SwiftUI in Playground tips and tricks

SwiftUI in Playground tips and tricks

Perhaps by now you have read lots of articles about SwiftUI, and if you were lucky, you have had the chance to start a small project and get to know it. For me learning and trying new APIs starts from Playground, not Xcode. So despite all other tutorials I am going to point out some cool features of SwiftUI using Playground.

This article contains some basics and tips with examples which I mostly learned at Swift Island Conference 2019 from Erica Sadun.


It is a beginner’s guide to try SwiftUI components in Xcode Playground :)


What is SwiftUI?

SwiftUI is a new/simple way to build user interfaces across all Apple platforms. You all know the differences between building UI in code vs in Interface builder. SwiftUI is a declarative approach to build UI that covers the flaws of the Imperative approach.

Declarative vs. Imperative

In the Declarative way of building UI you can easily describe what you expect from your user interface, and the code will follow your state. In Imperative approaches(before SwiftUI) you should implement all the steps. For example, you want to show a welcome message after the user is logged in and a goodbye message when the user is logged out. We know this situation as “State”. Being Logged in or Logged out is an authentication state. In the Imperative way of coding you need to write code to manage the changes of state, but in the Declarative way SwiftUI will do it for you.

Now let’s see how you can write the famous “Hello World” on the screen in both the Declarative and theImperative way.

The familiar Imperative way is:

And the Declarative SwiftUI:

But what if you don’t want to use the struct and only want to play around with the new structures like Text itself.

let text = Text("Hello, World")

in this case the result will be:

This is not as declarative and representative as it should be. To overcome this problem I am using the following extensions to get us a better look of what we are doing. (Just copy and paste it in your project)

extension UIView {
/// Renders the view layer to a new UIImage.
public var renderedImage: UIImage {
    let image = UIGraphicsImageRenderer(size: self.bounds.size)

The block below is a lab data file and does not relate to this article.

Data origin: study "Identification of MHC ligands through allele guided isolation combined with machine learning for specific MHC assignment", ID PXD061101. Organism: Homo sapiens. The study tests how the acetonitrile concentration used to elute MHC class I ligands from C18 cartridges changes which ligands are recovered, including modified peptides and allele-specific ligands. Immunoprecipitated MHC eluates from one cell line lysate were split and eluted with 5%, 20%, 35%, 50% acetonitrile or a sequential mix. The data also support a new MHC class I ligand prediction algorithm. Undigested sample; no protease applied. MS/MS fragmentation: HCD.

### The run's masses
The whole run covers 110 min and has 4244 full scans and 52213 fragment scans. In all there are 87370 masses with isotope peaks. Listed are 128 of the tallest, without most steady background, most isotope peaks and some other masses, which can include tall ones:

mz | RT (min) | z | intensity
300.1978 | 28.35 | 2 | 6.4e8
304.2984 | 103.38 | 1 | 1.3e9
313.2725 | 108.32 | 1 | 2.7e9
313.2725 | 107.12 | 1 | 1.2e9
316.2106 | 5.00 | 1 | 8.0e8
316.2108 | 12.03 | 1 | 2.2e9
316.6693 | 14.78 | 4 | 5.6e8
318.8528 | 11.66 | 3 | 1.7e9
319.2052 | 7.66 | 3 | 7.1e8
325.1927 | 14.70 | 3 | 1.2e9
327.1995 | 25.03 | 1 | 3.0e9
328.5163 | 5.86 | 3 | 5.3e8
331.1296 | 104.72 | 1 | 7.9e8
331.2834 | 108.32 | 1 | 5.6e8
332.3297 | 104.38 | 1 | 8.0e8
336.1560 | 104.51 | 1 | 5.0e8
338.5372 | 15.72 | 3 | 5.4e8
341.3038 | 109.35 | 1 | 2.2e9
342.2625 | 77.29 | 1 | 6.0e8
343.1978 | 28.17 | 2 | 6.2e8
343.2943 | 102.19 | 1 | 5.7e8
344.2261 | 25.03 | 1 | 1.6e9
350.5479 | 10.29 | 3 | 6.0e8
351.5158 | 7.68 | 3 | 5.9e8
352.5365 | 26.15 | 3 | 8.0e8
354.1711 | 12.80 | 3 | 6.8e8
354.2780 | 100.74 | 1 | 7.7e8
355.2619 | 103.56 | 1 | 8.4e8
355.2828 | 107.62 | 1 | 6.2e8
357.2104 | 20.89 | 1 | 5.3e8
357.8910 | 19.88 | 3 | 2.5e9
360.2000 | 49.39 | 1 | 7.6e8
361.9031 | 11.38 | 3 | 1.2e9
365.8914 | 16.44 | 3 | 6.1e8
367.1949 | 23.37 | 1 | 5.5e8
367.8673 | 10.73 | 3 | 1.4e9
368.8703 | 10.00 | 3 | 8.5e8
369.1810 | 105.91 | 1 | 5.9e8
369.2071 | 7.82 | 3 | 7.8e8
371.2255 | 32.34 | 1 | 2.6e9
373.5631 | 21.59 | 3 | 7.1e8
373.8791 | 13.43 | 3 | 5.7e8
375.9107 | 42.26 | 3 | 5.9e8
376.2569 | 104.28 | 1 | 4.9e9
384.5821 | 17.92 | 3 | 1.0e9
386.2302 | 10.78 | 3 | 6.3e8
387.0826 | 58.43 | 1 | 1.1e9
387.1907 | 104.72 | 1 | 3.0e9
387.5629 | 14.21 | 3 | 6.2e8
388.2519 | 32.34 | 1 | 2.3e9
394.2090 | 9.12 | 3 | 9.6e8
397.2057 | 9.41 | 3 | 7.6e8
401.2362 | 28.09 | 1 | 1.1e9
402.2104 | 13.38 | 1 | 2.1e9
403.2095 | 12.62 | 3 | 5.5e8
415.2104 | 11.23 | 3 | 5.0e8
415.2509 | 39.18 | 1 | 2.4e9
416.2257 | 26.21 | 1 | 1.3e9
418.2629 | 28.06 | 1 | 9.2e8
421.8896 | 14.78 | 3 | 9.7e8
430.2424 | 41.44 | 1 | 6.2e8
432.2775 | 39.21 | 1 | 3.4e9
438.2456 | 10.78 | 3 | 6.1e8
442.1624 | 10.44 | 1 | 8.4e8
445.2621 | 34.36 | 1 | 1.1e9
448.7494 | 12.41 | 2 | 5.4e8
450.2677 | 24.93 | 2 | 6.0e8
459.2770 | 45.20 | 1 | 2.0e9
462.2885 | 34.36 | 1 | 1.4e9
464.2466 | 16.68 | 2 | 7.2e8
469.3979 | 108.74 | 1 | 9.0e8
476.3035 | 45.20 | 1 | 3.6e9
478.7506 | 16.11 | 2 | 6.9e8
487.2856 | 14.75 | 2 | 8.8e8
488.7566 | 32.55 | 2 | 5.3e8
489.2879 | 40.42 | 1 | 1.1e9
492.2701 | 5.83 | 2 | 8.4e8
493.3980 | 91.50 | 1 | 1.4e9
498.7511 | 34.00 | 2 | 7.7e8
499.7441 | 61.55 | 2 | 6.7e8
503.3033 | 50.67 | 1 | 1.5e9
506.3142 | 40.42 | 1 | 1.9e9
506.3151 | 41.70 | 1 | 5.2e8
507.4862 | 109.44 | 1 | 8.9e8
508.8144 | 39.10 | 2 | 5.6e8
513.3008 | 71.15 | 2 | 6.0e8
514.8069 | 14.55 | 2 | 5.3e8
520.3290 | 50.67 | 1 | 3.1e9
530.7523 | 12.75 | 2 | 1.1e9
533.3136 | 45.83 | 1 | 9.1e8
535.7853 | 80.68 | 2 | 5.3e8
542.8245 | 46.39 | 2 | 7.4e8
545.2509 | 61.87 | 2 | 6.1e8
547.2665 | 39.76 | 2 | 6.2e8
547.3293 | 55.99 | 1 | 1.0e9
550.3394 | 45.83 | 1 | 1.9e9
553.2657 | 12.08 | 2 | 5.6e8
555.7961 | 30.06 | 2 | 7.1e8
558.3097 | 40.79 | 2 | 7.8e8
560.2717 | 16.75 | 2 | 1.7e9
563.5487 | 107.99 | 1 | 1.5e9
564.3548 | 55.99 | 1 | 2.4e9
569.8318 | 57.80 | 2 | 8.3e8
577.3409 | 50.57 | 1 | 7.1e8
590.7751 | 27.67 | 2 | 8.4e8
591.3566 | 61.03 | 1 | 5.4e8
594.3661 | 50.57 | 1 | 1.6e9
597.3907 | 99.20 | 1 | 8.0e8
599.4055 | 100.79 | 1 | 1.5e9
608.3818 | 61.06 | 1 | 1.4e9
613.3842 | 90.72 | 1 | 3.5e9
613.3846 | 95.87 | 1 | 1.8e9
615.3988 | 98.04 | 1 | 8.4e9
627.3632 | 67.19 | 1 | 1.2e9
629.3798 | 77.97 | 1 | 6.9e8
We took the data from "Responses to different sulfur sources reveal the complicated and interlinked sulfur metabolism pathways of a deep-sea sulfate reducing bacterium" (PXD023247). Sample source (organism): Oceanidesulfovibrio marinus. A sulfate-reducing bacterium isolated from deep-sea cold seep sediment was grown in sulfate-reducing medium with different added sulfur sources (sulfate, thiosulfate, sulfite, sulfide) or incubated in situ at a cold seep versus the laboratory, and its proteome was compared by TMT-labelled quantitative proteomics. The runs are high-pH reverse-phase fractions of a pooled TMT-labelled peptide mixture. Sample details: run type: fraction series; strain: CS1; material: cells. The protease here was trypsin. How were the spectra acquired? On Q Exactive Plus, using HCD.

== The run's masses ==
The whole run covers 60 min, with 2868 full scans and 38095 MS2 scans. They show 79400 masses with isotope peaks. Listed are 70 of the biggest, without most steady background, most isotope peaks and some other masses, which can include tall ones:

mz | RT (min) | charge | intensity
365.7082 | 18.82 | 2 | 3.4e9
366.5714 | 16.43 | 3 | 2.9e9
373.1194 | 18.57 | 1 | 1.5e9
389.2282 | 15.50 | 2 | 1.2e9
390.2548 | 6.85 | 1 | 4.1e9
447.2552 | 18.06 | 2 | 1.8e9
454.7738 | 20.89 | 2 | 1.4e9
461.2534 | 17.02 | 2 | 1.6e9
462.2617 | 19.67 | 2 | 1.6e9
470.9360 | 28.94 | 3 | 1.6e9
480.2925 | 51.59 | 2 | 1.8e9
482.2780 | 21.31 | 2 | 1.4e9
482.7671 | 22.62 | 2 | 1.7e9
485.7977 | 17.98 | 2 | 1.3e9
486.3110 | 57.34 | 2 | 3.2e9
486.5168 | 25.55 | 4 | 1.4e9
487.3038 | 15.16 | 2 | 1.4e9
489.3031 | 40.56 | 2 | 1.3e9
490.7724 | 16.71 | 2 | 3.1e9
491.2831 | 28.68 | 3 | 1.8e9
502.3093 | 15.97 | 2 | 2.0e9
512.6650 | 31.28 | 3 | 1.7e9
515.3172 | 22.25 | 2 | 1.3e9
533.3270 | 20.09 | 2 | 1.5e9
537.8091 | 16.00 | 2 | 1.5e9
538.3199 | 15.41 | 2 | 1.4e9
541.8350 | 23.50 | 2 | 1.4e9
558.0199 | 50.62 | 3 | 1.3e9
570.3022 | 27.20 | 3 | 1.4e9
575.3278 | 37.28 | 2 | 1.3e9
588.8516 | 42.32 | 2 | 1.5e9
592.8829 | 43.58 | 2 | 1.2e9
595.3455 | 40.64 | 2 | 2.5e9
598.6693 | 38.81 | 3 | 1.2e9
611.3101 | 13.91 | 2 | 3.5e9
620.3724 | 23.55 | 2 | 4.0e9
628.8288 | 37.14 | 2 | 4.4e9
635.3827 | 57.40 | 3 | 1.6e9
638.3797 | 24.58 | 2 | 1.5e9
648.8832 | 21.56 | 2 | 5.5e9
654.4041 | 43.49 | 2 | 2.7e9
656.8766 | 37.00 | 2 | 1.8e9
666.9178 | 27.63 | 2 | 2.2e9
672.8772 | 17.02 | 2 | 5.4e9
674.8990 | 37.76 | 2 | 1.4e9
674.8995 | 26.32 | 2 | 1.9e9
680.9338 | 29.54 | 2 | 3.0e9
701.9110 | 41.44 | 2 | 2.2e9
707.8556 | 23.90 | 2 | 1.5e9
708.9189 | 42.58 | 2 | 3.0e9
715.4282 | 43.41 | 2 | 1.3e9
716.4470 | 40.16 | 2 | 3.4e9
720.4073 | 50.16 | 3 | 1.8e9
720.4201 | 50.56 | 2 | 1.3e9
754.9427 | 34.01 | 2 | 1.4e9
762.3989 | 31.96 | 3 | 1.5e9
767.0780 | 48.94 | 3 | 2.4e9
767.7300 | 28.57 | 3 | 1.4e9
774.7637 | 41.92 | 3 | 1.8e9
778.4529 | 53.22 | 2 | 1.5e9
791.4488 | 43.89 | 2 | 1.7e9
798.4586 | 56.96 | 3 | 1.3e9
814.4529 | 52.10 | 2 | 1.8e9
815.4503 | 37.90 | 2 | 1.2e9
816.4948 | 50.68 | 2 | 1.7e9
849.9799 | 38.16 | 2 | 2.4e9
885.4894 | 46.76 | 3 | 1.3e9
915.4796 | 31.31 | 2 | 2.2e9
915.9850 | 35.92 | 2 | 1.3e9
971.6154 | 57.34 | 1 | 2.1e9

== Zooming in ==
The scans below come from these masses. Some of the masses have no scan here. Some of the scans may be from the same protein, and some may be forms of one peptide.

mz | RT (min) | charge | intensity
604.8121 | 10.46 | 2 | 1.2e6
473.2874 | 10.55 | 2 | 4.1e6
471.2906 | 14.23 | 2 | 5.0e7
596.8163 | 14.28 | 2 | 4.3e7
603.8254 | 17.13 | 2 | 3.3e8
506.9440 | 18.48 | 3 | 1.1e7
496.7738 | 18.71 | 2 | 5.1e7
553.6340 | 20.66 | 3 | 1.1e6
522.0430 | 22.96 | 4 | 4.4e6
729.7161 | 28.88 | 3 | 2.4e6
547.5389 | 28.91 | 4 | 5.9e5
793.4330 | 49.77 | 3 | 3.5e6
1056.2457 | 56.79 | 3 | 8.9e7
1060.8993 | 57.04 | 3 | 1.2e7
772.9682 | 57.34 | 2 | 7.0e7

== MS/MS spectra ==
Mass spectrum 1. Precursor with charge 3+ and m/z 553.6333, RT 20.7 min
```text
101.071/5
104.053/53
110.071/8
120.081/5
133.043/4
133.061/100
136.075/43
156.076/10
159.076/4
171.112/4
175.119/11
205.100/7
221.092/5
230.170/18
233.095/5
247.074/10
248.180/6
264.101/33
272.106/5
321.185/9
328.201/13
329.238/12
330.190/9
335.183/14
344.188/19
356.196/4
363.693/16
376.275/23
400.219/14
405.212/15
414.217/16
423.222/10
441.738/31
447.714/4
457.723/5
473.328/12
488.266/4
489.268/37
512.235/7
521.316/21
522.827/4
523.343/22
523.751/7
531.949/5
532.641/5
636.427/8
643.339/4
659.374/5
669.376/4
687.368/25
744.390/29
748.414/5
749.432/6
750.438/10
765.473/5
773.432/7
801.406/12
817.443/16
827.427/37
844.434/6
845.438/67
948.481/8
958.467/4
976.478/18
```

.image { context in
           UIColor.lightGray.set(); UIRectFill(bounds)
           context.cgContext.setAlpha(0.75)
           self.layer.render(in: context.cgContext)
     }
    return image
  }
}


extension View {
/// Renders a SwiftUI View to a UIImage, primarily for direct preview
/// in the Swift playground.
  public var renderedImage: UIImage {
      let (tWidth, tHeight) = (CGFloat(320.0), CGFloat(160.0))
      let frame = CGRect(origin: .zero,
                        size: CGSize(width: tWidth, height: tHeight))
      let window = UIWindow(frame: frame) 
      let hosting = UIHostingController(rootView: self)
      hosting.view.frame = window.frame 
      window.rootViewController = hosting
      window.makeKey()
      return hosting.view.renderedImage
   }
}

So now if you run the code one more time and press the preview button you’ll get the image of the Text.

let text = Text("Hello, World").renderedImage

Now you can expend your experiment and add more details to Text, like padding, font, foregroundColor and background Color:

To add styles like background color, Text color and Font in an Imperative way, I added a func named “setupStyle()”:

private func setupStyle() {
   label.backgroundColor = .yellow
   label.textColor = .red
   label.font = UIFont.systemFont(ofSize: 12, weight: .bold)
}

But in the Declarative way you can easily add them to the “Text” right away.

See how easy it is to add the default padding?!

There is an important tip here. 

.background(Color.black)

background color is not of type Color anymore, It is View.

To show you what it means, try to add cornerRadius to the Text:

It’s easy, right?

But in swiftUI you can add this cornerRadius to backgroundColor since it’s a view.

and here is the result:


Read the user input in TextField and open keyboard in Playground

Let’s talk about the state variable. State variable is a rescue of all state(value we save) problems in our apps. It keeps track of the current state and all the changes. 

@State var text: String = ""

Now “text” is going to save the user input in textField and all the changes like:

TextField($text, placeholder: Text("Name"))

To show a textField with Name(UILabel in UIKit and Text in SwiftUI) we need a struct with Horizontal Stack which is nested in Vertical Stack.

struct LiveView: View {
   @State var text: String = "" 
   var body: some View {
        VStack {
          HStack {
               Text("Name:")
               TextField($text, placeholder: Text("Name"))
              }
              .padding()
          if !text.isEmpty {
             Text("Hello \(text)")
          }
       }
    }
}

Now if you are interested in opening the keyboard in playground, set the hostingController as RootViewController:

let size = CGSize(width: 1024, height: 1024)
let frame = CGRect(origin: .zero, size: size)
let hosting = UIHostingController(rootView: LiveView())
hosting.view.frame = frame
hosting.view.backgroundColor = .white
let window = UIWindow(frame: frame)
window.rootViewController = hosting
window.makeKeyAndVisible()


PlaygroundPage.current.liveView = window

The first look will be:

But you need to make more space for the simulator by pulling the separator window to the right.

Here is the final result.

As a gift, since you have arrived at this step, you can easily access Simulator Settings in playground by pressing the emoji button and open Keyboard Settings:


All in all, Implementing UI with SwiftUI is a new approach which gives you the benefit of both building UI in code an having the visual at the same time.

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